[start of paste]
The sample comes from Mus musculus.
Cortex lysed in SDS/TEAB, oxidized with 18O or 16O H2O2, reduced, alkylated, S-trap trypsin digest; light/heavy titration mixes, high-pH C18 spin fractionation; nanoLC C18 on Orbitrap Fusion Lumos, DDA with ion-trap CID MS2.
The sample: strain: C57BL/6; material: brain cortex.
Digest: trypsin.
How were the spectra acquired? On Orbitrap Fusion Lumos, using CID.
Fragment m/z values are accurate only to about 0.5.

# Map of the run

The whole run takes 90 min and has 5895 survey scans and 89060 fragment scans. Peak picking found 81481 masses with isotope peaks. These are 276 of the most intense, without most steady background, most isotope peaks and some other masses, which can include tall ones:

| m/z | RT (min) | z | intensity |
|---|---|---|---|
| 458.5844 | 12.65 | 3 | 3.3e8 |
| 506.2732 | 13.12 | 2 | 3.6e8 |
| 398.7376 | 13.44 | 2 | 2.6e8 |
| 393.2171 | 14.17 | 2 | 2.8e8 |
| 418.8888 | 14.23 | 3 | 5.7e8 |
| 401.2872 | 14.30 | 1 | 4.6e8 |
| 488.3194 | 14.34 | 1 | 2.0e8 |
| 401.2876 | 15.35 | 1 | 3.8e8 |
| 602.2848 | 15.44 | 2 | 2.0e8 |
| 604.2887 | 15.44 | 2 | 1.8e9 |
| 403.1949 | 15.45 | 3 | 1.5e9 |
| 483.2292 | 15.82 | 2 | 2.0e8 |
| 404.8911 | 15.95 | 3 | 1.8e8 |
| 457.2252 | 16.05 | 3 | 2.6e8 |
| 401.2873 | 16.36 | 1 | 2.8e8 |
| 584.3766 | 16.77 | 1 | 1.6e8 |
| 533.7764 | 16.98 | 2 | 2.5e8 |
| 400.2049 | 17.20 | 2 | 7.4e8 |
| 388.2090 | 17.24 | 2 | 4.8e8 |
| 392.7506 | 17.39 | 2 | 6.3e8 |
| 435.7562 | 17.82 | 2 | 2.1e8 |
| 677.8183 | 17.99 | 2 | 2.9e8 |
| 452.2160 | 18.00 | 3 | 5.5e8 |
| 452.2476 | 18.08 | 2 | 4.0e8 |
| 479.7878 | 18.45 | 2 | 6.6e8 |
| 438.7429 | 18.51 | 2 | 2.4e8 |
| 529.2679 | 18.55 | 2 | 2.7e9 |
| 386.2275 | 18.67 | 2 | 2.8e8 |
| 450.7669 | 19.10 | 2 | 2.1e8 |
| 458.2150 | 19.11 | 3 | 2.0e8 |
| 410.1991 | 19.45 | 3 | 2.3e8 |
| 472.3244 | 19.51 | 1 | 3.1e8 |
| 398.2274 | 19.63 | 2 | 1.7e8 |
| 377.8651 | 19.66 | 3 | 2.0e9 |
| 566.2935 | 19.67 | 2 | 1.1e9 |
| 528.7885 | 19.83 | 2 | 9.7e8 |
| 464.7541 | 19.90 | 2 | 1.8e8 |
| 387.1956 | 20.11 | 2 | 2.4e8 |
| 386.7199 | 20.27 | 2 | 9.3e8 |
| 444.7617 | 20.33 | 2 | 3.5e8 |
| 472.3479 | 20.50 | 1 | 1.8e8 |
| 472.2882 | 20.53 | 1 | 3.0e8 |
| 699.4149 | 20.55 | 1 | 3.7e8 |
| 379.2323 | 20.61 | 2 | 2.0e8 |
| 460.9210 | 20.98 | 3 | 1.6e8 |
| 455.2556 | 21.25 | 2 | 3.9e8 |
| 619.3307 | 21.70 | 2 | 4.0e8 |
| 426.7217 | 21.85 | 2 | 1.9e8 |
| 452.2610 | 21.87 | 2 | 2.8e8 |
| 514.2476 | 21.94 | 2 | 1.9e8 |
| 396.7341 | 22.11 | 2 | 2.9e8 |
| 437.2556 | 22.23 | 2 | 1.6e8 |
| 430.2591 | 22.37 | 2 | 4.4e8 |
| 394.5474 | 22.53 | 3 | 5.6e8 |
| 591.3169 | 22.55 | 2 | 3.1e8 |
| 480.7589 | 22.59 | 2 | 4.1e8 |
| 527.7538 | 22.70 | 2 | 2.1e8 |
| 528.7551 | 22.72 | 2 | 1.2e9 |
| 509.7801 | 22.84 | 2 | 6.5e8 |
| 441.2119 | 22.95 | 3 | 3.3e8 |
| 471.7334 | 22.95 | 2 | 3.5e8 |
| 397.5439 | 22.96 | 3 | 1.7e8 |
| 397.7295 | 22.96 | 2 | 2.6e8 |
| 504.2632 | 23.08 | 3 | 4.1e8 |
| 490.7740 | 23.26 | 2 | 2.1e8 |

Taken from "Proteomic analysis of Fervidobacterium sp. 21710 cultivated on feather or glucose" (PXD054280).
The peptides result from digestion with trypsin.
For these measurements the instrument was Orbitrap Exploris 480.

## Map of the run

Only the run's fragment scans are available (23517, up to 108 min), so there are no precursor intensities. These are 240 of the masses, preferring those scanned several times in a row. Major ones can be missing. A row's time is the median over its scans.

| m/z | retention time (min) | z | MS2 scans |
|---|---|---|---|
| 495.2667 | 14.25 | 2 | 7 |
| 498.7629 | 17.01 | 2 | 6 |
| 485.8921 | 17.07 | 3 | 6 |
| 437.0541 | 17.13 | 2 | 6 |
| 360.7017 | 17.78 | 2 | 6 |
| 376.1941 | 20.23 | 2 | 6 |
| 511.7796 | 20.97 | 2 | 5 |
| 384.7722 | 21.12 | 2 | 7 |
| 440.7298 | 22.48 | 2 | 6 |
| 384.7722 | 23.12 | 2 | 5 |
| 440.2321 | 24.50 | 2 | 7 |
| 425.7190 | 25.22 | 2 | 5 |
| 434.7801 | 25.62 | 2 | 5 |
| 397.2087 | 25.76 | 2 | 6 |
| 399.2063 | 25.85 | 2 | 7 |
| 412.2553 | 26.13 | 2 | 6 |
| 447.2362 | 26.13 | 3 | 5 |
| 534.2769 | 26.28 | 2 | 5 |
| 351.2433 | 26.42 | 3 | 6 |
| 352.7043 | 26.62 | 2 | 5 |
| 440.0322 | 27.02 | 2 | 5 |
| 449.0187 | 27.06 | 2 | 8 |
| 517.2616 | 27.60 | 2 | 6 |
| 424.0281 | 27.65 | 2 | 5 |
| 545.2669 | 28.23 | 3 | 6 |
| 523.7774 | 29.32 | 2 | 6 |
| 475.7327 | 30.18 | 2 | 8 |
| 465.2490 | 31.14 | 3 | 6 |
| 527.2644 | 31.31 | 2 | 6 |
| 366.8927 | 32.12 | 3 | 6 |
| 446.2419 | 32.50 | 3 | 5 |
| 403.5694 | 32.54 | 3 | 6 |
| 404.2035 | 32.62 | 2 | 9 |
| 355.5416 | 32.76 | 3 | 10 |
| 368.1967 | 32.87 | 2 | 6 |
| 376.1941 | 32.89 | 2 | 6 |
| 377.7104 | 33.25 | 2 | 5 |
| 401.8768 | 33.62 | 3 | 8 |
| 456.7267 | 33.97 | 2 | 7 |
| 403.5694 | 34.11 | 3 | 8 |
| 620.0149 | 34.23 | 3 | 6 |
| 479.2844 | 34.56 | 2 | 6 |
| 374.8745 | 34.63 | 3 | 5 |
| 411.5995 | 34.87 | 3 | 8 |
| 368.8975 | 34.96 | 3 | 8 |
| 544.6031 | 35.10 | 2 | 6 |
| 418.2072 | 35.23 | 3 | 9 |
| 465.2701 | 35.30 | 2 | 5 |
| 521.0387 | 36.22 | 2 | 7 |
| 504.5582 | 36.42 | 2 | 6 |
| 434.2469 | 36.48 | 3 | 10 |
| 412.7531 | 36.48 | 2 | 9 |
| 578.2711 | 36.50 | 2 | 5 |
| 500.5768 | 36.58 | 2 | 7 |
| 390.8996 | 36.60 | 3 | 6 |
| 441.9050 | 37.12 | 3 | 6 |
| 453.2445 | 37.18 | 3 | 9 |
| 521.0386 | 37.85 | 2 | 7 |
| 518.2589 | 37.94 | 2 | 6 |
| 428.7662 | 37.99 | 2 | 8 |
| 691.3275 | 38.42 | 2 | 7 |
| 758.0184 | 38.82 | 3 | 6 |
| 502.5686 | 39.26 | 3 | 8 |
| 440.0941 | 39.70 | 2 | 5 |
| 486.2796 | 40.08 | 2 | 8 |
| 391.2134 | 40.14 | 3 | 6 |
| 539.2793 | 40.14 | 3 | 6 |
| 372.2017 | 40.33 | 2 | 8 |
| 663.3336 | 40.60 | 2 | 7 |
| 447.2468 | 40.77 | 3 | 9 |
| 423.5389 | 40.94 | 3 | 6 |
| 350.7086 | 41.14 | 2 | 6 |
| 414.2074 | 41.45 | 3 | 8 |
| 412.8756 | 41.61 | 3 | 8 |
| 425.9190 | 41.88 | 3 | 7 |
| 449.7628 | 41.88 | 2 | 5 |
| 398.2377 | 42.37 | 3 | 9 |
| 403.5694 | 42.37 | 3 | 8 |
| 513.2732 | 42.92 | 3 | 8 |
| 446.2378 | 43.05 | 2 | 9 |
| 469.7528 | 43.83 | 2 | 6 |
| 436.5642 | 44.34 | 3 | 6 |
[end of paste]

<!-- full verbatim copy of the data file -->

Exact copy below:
The sample comes from Mus musculus.
Cortex lysed in SDS/TEAB, oxidized with 18O or 16O H2O2, reduced, alkylated, S-trap trypsin digest; light/heavy titration mixes, high-pH C18 spin fractionation; nanoLC C18 on Orbitrap Fusion Lumos, DDA with ion-trap CID MS2.
The sample: strain: C57BL/6; material: brain cortex.
Digest: trypsin.
How were the spectra acquired? On Orbitrap Fusion Lumos, using CID.
Fragment m/z values are accurate only to about 0.5.

# Map of the run

The whole run takes 90 min and has 5895 survey scans and 89060 fragment scans. Peak picking found 81481 masses with isotope peaks. These are 276 of the most intense, without most steady background, most isotope peaks and some other masses, which can include tall ones:

| m/z | RT (min) | z | intensity |
|---|---|---|---|
| 458.5844 | 12.65 | 3 | 3.3e8 |
| 506.2732 | 13.12 | 2 | 3.6e8 |
| 398.7376 | 13.44 | 2 | 2.6e8 |
| 393.2171 | 14.17 | 2 | 2.8e8 |
| 418.8888 | 14.23 | 3 | 5.7e8 |
| 401.2872 | 14.30 | 1 | 4.6e8 |
| 488.3194 | 14.34 | 1 | 2.0e8 |
| 401.2876 | 15.35 | 1 | 3.8e8 |
| 602.2848 | 15.44 | 2 | 2.0e8 |
| 604.2887 | 15.44 | 2 | 1.8e9 |
| 403.1949 | 15.45 | 3 | 1.5e9 |
| 483.2292 | 15.82 | 2 | 2.0e8 |
| 404.8911 | 15.95 | 3 | 1.8e8 |
| 457.2252 | 16.05 | 3 | 2.6e8 |
| 401.2873 | 16.36 | 1 | 2.8e8 |
| 584.3766 | 16.77 | 1 | 1.6e8 |
| 533.7764 | 16.98 | 2 | 2.5e8 |
| 400.2049 | 17.20 | 2 | 7.4e8 |
| 388.2090 | 17.24 | 2 | 4.8e8 |
| 392.7506 | 17.39 | 2 | 6.3e8 |
| 435.7562 | 17.82 | 2 | 2.1e8 |
| 677.8183 | 17.99 | 2 | 2.9e8 |
| 452.2160 | 18.00 | 3 | 5.5e8 |
| 452.2476 | 18.08 | 2 | 4.0e8 |
| 479.7878 | 18.45 | 2 | 6.6e8 |
| 438.7429 | 18.51 | 2 | 2.4e8 |
| 529.2679 | 18.55 | 2 | 2.7e9 |
| 386.2275 | 18.67 | 2 | 2.8e8 |
| 450.7669 | 19.10 | 2 | 2.1e8 |
| 458.2150 | 19.11 | 3 | 2.0e8 |
| 410.1991 | 19.45 | 3 | 2.3e8 |
| 472.3244 | 19.51 | 1 | 3.1e8 |
| 398.2274 | 19.63 | 2 | 1.7e8 |
| 377.8651 | 19.66 | 3 | 2.0e9 |
| 566.2935 | 19.67 | 2 | 1.1e9 |
| 528.7885 | 19.83 | 2 | 9.7e8 |
| 464.7541 | 19.90 | 2 | 1.8e8 |
| 387.1956 | 20.11 | 2 | 2.4e8 |
| 386.7199 | 20.27 | 2 | 9.3e8 |
| 444.7617 | 20.33 | 2 | 3.5e8 |
| 472.3479 | 20.50 | 1 | 1.8e8 |
| 472.2882 | 20.53 | 1 | 3.0e8 |
| 699.4149 | 20.55 | 1 | 3.7e8 |
| 379.2323 | 20.61 | 2 | 2.0e8 |
| 460.9210 | 20.98 | 3 | 1.6e8 |
| 455.2556 | 21.25 | 2 | 3.9e8 |
| 619.3307 | 21.70 | 2 | 4.0e8 |
| 426.7217 | 21.85 | 2 | 1.9e8 |
| 452.2610 | 21.87 | 2 | 2.8e8 |
| 514.2476 | 21.94 | 2 | 1.9e8 |
| 396.7341 | 22.11 | 2 | 2.9e8 |
| 437.2556 | 22.23 | 2 | 1.6e8 |
| 430.2591 | 22.37 | 2 | 4.4e8 |
| 394.5474 | 22.53 | 3 | 5.6e8 |
| 591.3169 | 22.55 | 2 | 3.1e8 |
| 480.7589 | 22.59 | 2 | 4.1e8 |
| 527.7538 | 22.70 | 2 | 2.1e8 |
| 528.7551 | 22.72 | 2 | 1.2e9 |
| 509.7801 | 22.84 | 2 | 6.5e8 |
| 441.2119 | 22.95 | 3 | 3.3e8 |
| 471.7334 | 22.95 | 2 | 3.5e8 |
| 397.5439 | 22.96 | 3 | 1.7e8 |
| 397.7295 | 22.96 | 2 | 2.6e8 |
| 504.2632 | 23.08 | 3 | 4.1e8 |
| 490.7740 | 23.26 | 2 | 2.1e8 |

Taken from "Proteomic analysis of Fervidobacterium sp. 21710 cultivated on feather or glucose" (PXD054280).
The peptides result from digestion with trypsin.
For these measurements the instrument was Orbitrap Exploris 480.

## Map of the run

Only the run's fragment scans are available (23517, up to 108 min), so there are no precursor intensities. These are 240 of the masses, preferring those scanned several times in a row. Major ones can be missing. A row's time is the median over its scans.

| m/z | retention time (min) | z | MS2 scans |
|---|---|---|---|
| 495.2667 | 14.25 | 2 | 7 |
| 498.7629 | 17.01 | 2 | 6 |
| 485.8921 | 17.07 | 3 | 6 |
| 437.0541 | 17.13 | 2 | 6 |
| 360.7017 | 17.78 | 2 | 6 |
| 376.1941 | 20.23 | 2 | 6 |
| 511.7796 | 20.97 | 2 | 5 |
| 384.7722 | 21.12 | 2 | 7 |
| 440.7298 | 22.48 | 2 | 6 |
| 384.7722 | 23.12 | 2 | 5 |
| 440.2321 | 24.50 | 2 | 7 |
| 425.7190 | 25.22 | 2 | 5 |
| 434.7801 | 25.62 | 2 | 5 |
| 397.2087 | 25.76 | 2 | 6 |
| 399.2063 | 25.85 | 2 | 7 |
| 412.2553 | 26.13 | 2 | 6 |
| 447.2362 | 26.13 | 3 | 5 |
| 534.2769 | 26.28 | 2 | 5 |
| 351.2433 | 26.42 | 3 | 6 |
| 352.7043 | 26.62 | 2 | 5 |
| 440.0322 | 27.02 | 2 | 5 |
| 449.0187 | 27.06 | 2 | 8 |
| 517.2616 | 27.60 | 2 | 6 |
| 424.0281 | 27.65 | 2 | 5 |
| 545.2669 | 28.23 | 3 | 6 |
| 523.7774 | 29.32 | 2 | 6 |
| 475.7327 | 30.18 | 2 | 8 |
| 465.2490 | 31.14 | 3 | 6 |
| 527.2644 | 31.31 | 2 | 6 |
| 366.8927 | 32.12 | 3 | 6 |
| 446.2419 | 32.50 | 3 | 5 |
| 403.5694 | 32.54 | 3 | 6 |
| 404.2035 | 32.62 | 2 | 9 |
| 355.5416 | 32.76 | 3 | 10 |
| 368.1967 | 32.87 | 2 | 6 |
| 376.1941 | 32.89 | 2 | 6 |
| 377.7104 | 33.25 | 2 | 5 |
| 401.8768 | 33.62 | 3 | 8 |
| 456.7267 | 33.97 | 2 | 7 |
| 403.5694 | 34.11 | 3 | 8 |
| 620.0149 | 34.23 | 3 | 6 |
| 479.2844 | 34.56 | 2 | 6 |
| 374.8745 | 34.63 | 3 | 5 |
| 411.5995 | 34.87 | 3 | 8 |
| 368.8975 | 34.96 | 3 | 8 |
| 544.6031 | 35.10 | 2 | 6 |
| 418.2072 | 35.23 | 3 | 9 |
| 465.2701 | 35.30 | 2 | 5 |
| 521.0387 | 36.22 | 2 | 7 |
| 504.5582 | 36.42 | 2 | 6 |
| 434.2469 | 36.48 | 3 | 10 |
| 412.7531 | 36.48 | 2 | 9 |
| 578.2711 | 36.50 | 2 | 5 |
| 500.5768 | 36.58 | 2 | 7 |
| 390.8996 | 36.60 | 3 | 6 |
| 441.9050 | 37.12 | 3 | 6 |
| 453.2445 | 37.18 | 3 | 9 |
| 521.0386 | 37.85 | 2 | 7 |
| 518.2589 | 37.94 | 2 | 6 |
| 428.7662 | 37.99 | 2 | 8 |
| 691.3275 | 38.42 | 2 | 7 |
| 758.0184 | 38.82 | 3 | 6 |
| 502.5686 | 39.26 | 3 | 8 |
| 440.0941 | 39.70 | 2 | 5 |
| 486.2796 | 40.08 | 2 | 8 |
| 391.2134 | 40.14 | 3 | 6 |
| 539.2793 | 40.14 | 3 | 6 |
| 372.2017 | 40.33 | 2 | 8 |
| 663.3336 | 40.60 | 2 | 7 |
| 447.2468 | 40.77 | 3 | 9 |
| 423.5389 | 40.94 | 3 | 6 |
| 350.7086 | 41.14 | 2 | 6 |
| 414.2074 | 41.45 | 3 | 8 |
| 412.8756 | 41.61 | 3 | 8 |
| 425.9190 | 41.88 | 3 | 7 |
| 449.7628 | 41.88 | 2 | 5 |
| 398.2377 | 42.37 | 3 | 9 |
| 403.5694 | 42.37 | 3 | 8 |
| 513.2732 | 42.92 | 3 | 8 |
| 446.2378 | 43.05 | 2 | 9 |
| 469.7528 | 43.83 | 2 | 6 |
| 436.5642 | 44.34 | 3 | 6 |